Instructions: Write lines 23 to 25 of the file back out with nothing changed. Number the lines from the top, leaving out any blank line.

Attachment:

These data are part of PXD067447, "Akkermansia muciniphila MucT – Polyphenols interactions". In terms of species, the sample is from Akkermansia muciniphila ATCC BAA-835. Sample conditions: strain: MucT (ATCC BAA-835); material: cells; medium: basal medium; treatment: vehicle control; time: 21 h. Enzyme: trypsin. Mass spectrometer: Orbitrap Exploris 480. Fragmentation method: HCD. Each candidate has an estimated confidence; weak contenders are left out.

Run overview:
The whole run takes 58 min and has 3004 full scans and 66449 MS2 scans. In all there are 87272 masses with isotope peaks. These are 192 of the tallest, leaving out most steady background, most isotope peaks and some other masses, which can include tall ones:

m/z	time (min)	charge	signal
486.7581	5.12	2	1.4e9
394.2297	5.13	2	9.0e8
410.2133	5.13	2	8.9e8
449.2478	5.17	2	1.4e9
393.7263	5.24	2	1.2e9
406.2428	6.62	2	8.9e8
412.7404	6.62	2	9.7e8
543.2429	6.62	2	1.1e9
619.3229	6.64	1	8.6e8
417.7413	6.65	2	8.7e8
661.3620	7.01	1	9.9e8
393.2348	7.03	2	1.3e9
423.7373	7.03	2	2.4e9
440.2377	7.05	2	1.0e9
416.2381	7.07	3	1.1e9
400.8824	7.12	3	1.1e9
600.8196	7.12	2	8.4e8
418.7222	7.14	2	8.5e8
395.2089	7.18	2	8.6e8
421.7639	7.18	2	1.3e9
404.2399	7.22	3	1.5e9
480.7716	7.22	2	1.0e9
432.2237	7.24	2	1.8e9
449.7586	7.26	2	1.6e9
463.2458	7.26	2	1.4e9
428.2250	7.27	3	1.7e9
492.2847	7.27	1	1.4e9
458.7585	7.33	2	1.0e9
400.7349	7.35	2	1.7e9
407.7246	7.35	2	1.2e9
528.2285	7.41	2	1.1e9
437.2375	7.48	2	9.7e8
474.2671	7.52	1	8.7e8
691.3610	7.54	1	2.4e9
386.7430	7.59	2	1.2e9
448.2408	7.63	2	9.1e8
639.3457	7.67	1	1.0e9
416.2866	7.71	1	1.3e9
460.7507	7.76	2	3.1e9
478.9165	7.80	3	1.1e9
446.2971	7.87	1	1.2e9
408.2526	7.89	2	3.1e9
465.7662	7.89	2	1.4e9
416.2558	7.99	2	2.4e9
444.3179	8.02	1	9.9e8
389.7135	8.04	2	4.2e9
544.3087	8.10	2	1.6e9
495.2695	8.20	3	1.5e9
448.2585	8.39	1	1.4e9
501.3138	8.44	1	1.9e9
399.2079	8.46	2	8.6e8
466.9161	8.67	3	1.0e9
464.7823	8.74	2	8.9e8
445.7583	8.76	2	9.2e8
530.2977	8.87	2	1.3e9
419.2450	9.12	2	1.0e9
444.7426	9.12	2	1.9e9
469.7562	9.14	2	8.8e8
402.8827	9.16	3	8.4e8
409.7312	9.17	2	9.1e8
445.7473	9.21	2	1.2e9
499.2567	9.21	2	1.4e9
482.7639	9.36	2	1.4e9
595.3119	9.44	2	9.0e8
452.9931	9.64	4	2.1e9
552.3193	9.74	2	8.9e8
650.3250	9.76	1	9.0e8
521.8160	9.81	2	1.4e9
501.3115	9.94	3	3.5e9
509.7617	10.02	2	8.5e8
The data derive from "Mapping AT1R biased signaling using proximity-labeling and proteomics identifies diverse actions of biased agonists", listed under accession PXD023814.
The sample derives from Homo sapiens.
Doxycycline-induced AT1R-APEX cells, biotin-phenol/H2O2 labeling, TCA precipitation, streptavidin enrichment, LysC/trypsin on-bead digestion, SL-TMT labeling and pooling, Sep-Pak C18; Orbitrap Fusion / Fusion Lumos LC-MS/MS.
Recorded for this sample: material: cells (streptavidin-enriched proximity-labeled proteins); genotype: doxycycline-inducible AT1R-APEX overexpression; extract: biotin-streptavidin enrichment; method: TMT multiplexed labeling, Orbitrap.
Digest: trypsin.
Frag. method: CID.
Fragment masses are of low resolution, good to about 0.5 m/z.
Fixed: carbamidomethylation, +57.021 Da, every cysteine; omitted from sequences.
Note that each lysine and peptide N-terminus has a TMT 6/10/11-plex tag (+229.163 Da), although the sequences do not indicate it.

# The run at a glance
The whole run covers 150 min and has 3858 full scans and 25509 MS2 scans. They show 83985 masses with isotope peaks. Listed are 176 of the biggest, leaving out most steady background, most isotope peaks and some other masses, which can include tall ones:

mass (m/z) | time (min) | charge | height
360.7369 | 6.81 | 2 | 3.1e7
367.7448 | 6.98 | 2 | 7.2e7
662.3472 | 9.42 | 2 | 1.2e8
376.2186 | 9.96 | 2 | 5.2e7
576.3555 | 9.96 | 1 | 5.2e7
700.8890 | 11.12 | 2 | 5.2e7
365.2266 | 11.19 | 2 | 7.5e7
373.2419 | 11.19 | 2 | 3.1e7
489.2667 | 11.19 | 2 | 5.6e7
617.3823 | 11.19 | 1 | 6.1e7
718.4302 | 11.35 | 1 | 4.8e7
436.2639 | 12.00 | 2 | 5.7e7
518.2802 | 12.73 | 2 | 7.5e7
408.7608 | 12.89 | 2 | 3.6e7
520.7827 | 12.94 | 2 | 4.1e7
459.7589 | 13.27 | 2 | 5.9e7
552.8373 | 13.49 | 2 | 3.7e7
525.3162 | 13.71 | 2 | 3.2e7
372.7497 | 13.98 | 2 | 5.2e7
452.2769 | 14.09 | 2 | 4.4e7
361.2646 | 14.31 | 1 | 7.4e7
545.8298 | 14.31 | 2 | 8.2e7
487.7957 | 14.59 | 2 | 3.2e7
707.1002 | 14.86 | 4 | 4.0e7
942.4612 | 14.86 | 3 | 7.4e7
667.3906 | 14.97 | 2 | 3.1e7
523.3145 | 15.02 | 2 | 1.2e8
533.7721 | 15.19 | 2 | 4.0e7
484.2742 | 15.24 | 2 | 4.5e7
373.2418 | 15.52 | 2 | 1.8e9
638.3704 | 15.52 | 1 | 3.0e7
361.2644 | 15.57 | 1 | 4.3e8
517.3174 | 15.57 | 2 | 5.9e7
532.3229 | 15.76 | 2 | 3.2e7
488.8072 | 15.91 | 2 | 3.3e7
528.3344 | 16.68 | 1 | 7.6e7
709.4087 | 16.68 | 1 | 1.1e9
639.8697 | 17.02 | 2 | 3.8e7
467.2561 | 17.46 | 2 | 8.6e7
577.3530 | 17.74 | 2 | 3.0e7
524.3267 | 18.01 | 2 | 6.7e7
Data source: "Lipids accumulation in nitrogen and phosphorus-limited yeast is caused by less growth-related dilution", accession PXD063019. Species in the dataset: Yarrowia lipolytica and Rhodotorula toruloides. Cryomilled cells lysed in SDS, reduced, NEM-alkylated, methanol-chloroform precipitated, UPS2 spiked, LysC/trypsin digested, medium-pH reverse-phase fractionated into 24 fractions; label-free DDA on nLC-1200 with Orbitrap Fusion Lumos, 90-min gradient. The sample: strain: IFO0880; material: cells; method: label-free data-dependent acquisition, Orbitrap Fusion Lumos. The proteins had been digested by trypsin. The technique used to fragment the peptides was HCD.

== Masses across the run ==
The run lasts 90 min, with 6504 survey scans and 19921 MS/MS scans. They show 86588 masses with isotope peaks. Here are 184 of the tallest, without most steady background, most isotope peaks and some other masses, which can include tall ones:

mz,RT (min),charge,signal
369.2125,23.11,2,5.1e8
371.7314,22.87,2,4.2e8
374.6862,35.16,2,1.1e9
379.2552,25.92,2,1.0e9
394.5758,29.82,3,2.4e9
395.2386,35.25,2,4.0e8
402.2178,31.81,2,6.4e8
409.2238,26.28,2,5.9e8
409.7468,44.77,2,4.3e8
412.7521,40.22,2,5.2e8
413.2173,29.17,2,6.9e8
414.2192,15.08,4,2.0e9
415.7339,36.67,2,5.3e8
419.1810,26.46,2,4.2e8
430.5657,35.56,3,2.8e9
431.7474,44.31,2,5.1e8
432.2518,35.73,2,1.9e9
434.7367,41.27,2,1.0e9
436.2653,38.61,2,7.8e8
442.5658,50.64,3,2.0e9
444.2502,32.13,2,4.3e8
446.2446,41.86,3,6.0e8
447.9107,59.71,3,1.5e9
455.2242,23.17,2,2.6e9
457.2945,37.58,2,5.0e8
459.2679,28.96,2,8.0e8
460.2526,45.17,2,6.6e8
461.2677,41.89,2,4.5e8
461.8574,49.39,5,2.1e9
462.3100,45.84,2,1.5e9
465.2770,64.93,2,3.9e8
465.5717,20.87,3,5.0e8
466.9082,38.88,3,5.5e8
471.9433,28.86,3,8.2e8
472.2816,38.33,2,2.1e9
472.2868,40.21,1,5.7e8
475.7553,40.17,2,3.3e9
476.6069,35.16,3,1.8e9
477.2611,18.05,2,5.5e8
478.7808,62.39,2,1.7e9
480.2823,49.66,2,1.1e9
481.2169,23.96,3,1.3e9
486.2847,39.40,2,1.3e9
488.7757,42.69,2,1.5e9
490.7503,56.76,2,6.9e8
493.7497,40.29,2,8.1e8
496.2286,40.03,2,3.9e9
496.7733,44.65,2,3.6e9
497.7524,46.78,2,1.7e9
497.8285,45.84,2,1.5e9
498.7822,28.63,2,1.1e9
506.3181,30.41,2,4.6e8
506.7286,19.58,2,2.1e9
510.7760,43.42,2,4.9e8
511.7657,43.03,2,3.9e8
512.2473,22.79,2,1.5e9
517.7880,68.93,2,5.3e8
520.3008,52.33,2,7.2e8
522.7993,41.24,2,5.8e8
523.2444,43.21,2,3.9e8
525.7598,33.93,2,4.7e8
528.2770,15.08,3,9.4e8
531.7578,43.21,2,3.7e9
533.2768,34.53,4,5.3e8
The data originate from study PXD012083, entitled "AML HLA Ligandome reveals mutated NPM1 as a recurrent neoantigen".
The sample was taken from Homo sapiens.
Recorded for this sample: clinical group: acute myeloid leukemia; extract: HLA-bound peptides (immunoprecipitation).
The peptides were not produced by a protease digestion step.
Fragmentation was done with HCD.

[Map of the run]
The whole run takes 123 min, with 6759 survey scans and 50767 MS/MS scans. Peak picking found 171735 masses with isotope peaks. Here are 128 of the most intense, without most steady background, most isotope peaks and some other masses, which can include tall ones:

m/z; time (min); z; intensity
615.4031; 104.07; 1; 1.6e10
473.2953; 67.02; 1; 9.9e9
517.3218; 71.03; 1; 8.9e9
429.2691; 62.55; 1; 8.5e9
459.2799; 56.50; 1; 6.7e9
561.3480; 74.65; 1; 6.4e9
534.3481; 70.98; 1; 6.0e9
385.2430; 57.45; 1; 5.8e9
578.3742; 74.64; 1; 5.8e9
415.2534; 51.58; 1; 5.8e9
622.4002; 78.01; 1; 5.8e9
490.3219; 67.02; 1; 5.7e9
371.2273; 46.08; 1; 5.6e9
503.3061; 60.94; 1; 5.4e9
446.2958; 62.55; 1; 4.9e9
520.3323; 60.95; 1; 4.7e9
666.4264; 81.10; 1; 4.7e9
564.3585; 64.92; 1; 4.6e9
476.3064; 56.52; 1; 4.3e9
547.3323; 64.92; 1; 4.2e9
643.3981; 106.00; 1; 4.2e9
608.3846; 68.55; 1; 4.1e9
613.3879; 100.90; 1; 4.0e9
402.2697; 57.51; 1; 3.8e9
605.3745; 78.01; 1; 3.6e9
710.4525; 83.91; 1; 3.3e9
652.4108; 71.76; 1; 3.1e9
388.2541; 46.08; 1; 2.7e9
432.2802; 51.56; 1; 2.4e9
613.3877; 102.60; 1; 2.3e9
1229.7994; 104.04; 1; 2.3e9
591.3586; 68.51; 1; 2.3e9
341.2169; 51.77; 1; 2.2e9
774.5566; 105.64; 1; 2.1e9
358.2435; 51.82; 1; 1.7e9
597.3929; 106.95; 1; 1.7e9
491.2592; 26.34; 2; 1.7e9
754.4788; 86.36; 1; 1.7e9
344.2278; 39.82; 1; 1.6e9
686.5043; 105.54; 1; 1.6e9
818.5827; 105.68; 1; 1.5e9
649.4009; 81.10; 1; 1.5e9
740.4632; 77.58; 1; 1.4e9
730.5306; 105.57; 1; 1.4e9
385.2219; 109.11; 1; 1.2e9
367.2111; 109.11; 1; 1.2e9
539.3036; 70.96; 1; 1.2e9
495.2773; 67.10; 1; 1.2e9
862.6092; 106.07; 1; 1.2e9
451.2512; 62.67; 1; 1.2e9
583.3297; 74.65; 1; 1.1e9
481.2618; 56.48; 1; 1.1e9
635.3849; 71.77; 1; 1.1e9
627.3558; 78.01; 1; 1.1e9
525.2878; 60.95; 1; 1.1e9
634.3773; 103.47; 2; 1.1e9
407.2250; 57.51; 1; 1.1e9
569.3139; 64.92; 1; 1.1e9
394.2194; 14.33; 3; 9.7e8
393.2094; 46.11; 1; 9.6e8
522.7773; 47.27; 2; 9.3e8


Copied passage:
395.2089	7.18	2	8.6e8
421.7639	7.18	2	1.3e9
404.2399	7.22	3	1.5e9